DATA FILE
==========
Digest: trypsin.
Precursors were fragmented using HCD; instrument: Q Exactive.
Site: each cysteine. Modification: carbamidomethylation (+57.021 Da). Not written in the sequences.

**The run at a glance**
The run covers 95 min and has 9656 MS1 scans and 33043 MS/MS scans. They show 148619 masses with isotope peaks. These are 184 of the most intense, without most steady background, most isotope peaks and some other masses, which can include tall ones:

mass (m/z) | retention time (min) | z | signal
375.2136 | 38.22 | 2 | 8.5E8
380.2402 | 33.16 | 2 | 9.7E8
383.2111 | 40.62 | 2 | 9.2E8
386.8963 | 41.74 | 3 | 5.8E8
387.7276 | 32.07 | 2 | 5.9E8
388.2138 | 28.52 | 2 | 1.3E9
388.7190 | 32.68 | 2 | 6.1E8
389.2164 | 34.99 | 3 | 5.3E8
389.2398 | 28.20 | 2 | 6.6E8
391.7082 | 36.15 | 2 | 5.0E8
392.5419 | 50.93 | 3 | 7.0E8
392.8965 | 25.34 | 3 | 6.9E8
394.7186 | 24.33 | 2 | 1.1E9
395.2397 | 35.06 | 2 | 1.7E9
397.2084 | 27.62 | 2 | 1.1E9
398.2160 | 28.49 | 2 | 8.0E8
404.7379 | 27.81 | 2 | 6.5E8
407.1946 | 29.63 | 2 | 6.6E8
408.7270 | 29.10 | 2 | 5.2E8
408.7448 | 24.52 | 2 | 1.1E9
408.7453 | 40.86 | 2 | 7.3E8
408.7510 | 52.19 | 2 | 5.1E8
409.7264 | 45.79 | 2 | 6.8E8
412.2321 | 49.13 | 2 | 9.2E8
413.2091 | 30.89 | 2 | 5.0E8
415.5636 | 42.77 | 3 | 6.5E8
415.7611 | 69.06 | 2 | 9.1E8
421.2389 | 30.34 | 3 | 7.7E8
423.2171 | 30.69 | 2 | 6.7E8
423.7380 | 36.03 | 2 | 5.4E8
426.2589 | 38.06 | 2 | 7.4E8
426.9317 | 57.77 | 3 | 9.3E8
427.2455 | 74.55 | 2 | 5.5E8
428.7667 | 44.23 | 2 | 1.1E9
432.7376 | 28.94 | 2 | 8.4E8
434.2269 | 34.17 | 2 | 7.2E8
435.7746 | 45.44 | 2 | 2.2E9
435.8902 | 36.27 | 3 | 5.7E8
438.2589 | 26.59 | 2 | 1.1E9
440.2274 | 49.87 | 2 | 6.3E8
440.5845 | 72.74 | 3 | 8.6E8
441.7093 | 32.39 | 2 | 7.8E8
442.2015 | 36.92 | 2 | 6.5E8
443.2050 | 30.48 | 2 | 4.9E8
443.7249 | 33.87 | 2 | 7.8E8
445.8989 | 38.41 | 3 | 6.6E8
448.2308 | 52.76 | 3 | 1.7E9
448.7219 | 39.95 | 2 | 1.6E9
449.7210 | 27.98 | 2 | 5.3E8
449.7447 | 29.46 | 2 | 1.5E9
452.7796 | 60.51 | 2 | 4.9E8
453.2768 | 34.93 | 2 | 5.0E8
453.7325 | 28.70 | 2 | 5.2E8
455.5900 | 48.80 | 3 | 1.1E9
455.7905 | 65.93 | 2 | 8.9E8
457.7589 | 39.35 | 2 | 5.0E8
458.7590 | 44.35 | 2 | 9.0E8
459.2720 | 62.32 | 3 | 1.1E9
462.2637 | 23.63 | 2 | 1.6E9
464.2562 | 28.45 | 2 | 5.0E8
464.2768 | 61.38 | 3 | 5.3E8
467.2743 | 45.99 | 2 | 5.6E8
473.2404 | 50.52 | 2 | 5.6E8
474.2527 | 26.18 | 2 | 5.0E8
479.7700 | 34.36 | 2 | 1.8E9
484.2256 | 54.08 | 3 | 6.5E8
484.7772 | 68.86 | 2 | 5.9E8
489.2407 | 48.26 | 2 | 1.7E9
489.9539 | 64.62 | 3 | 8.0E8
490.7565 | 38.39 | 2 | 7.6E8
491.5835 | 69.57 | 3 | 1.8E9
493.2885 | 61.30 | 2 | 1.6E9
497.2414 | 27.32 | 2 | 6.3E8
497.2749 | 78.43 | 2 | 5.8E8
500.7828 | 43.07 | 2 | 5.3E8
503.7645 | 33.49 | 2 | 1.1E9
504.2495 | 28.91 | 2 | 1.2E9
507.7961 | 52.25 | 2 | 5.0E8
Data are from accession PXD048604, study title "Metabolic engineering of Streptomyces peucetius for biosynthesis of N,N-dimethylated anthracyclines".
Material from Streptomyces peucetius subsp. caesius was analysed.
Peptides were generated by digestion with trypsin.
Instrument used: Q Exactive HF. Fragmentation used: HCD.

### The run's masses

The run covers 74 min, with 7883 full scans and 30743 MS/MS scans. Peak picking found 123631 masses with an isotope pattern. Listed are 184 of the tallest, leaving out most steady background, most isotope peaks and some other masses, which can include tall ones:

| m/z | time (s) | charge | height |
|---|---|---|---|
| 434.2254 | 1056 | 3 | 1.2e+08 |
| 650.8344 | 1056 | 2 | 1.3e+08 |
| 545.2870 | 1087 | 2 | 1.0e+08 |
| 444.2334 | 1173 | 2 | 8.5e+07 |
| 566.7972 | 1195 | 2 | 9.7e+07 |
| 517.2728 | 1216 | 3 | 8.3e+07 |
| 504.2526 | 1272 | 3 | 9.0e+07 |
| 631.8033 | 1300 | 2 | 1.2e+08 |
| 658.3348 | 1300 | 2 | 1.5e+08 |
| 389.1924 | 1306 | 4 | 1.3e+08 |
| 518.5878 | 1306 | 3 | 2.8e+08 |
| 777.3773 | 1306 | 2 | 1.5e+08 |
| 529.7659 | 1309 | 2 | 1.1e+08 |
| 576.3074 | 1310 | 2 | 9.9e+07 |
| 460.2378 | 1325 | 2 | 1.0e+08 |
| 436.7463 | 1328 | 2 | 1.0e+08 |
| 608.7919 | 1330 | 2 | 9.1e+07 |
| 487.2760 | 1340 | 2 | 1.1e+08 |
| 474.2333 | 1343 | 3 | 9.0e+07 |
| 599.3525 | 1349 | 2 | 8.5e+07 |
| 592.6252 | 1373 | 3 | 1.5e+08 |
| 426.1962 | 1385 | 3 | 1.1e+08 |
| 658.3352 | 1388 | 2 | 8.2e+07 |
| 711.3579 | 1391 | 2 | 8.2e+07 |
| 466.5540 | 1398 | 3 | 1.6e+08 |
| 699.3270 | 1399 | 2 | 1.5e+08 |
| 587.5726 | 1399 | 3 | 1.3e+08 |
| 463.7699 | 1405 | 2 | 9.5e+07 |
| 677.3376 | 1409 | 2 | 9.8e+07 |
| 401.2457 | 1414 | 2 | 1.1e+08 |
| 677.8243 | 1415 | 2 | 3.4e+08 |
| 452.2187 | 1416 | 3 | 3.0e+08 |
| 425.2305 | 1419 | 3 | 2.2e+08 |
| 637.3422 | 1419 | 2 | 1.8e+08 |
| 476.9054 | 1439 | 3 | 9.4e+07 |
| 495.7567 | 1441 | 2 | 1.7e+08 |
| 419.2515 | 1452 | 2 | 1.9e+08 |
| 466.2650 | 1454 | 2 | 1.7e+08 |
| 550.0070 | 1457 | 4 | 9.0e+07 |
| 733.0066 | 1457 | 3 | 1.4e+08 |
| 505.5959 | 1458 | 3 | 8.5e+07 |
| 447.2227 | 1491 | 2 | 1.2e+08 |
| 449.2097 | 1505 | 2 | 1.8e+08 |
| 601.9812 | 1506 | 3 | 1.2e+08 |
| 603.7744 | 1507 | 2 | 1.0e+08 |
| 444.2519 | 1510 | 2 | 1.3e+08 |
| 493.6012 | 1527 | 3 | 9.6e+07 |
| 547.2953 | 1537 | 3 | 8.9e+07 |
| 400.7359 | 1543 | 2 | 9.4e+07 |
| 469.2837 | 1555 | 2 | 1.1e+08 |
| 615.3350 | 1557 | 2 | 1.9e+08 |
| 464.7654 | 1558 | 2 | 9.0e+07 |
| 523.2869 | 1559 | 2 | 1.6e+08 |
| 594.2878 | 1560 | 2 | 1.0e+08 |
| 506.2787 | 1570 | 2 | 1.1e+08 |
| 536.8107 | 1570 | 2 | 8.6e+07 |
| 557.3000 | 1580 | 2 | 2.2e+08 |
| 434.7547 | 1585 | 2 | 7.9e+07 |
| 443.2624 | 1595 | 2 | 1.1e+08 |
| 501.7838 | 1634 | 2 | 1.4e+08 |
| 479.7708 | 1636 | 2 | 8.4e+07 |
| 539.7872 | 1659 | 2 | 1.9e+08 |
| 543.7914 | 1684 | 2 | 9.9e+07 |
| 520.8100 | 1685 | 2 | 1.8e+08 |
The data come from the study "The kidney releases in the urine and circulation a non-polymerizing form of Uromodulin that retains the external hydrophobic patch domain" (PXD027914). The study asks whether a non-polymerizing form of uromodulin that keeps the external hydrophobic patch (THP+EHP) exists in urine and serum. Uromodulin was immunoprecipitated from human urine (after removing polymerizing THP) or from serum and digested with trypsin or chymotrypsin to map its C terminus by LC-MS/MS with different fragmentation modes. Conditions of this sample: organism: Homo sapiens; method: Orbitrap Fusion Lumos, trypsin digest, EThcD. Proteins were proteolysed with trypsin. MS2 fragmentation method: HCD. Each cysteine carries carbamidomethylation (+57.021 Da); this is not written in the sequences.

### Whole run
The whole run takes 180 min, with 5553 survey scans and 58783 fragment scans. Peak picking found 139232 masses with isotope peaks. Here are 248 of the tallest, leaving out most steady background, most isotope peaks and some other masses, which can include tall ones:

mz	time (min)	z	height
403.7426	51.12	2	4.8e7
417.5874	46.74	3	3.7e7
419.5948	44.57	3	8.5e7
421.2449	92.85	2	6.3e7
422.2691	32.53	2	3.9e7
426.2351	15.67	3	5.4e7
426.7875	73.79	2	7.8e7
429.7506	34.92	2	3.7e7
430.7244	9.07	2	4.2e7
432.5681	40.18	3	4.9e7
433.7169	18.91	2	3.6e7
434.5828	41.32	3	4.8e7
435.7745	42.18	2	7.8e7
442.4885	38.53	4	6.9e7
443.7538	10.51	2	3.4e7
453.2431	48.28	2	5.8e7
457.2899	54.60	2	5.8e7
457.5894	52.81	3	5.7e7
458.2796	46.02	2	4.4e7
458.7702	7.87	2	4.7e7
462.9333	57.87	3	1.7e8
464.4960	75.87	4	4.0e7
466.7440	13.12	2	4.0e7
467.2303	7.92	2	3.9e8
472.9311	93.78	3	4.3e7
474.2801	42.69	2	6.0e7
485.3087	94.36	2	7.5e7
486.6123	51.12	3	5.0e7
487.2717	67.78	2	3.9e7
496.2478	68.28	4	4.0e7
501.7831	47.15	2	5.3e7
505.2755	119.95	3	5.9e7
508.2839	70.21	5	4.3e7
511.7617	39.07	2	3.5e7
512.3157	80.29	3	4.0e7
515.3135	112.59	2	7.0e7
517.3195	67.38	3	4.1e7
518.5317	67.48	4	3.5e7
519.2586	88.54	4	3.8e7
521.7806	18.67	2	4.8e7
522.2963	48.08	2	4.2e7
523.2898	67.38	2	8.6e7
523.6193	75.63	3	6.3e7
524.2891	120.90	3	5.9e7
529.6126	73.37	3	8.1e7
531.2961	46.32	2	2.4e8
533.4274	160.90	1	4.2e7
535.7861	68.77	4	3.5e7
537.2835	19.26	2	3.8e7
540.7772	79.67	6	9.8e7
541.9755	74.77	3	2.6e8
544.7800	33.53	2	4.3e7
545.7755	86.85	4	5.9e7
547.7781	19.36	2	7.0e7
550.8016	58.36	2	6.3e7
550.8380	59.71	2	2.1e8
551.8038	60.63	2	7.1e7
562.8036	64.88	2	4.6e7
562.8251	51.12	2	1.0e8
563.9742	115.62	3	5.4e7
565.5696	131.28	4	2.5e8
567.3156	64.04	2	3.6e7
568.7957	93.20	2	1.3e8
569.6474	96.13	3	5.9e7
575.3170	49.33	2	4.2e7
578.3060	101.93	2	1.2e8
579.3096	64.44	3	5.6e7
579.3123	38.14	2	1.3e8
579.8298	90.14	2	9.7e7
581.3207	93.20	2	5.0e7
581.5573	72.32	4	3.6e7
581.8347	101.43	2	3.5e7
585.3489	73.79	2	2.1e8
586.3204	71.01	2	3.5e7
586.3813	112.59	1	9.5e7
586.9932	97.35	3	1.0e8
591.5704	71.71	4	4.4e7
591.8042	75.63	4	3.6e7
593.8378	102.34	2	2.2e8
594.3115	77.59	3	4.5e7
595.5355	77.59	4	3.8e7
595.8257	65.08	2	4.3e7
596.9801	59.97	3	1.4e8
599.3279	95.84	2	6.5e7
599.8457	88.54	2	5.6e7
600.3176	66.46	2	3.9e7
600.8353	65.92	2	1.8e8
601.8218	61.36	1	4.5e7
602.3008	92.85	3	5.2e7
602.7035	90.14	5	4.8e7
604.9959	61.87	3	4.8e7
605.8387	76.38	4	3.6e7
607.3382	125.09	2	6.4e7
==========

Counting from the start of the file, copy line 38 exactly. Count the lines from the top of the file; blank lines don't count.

426.9317 | 57.77 | 3 | 9.3E8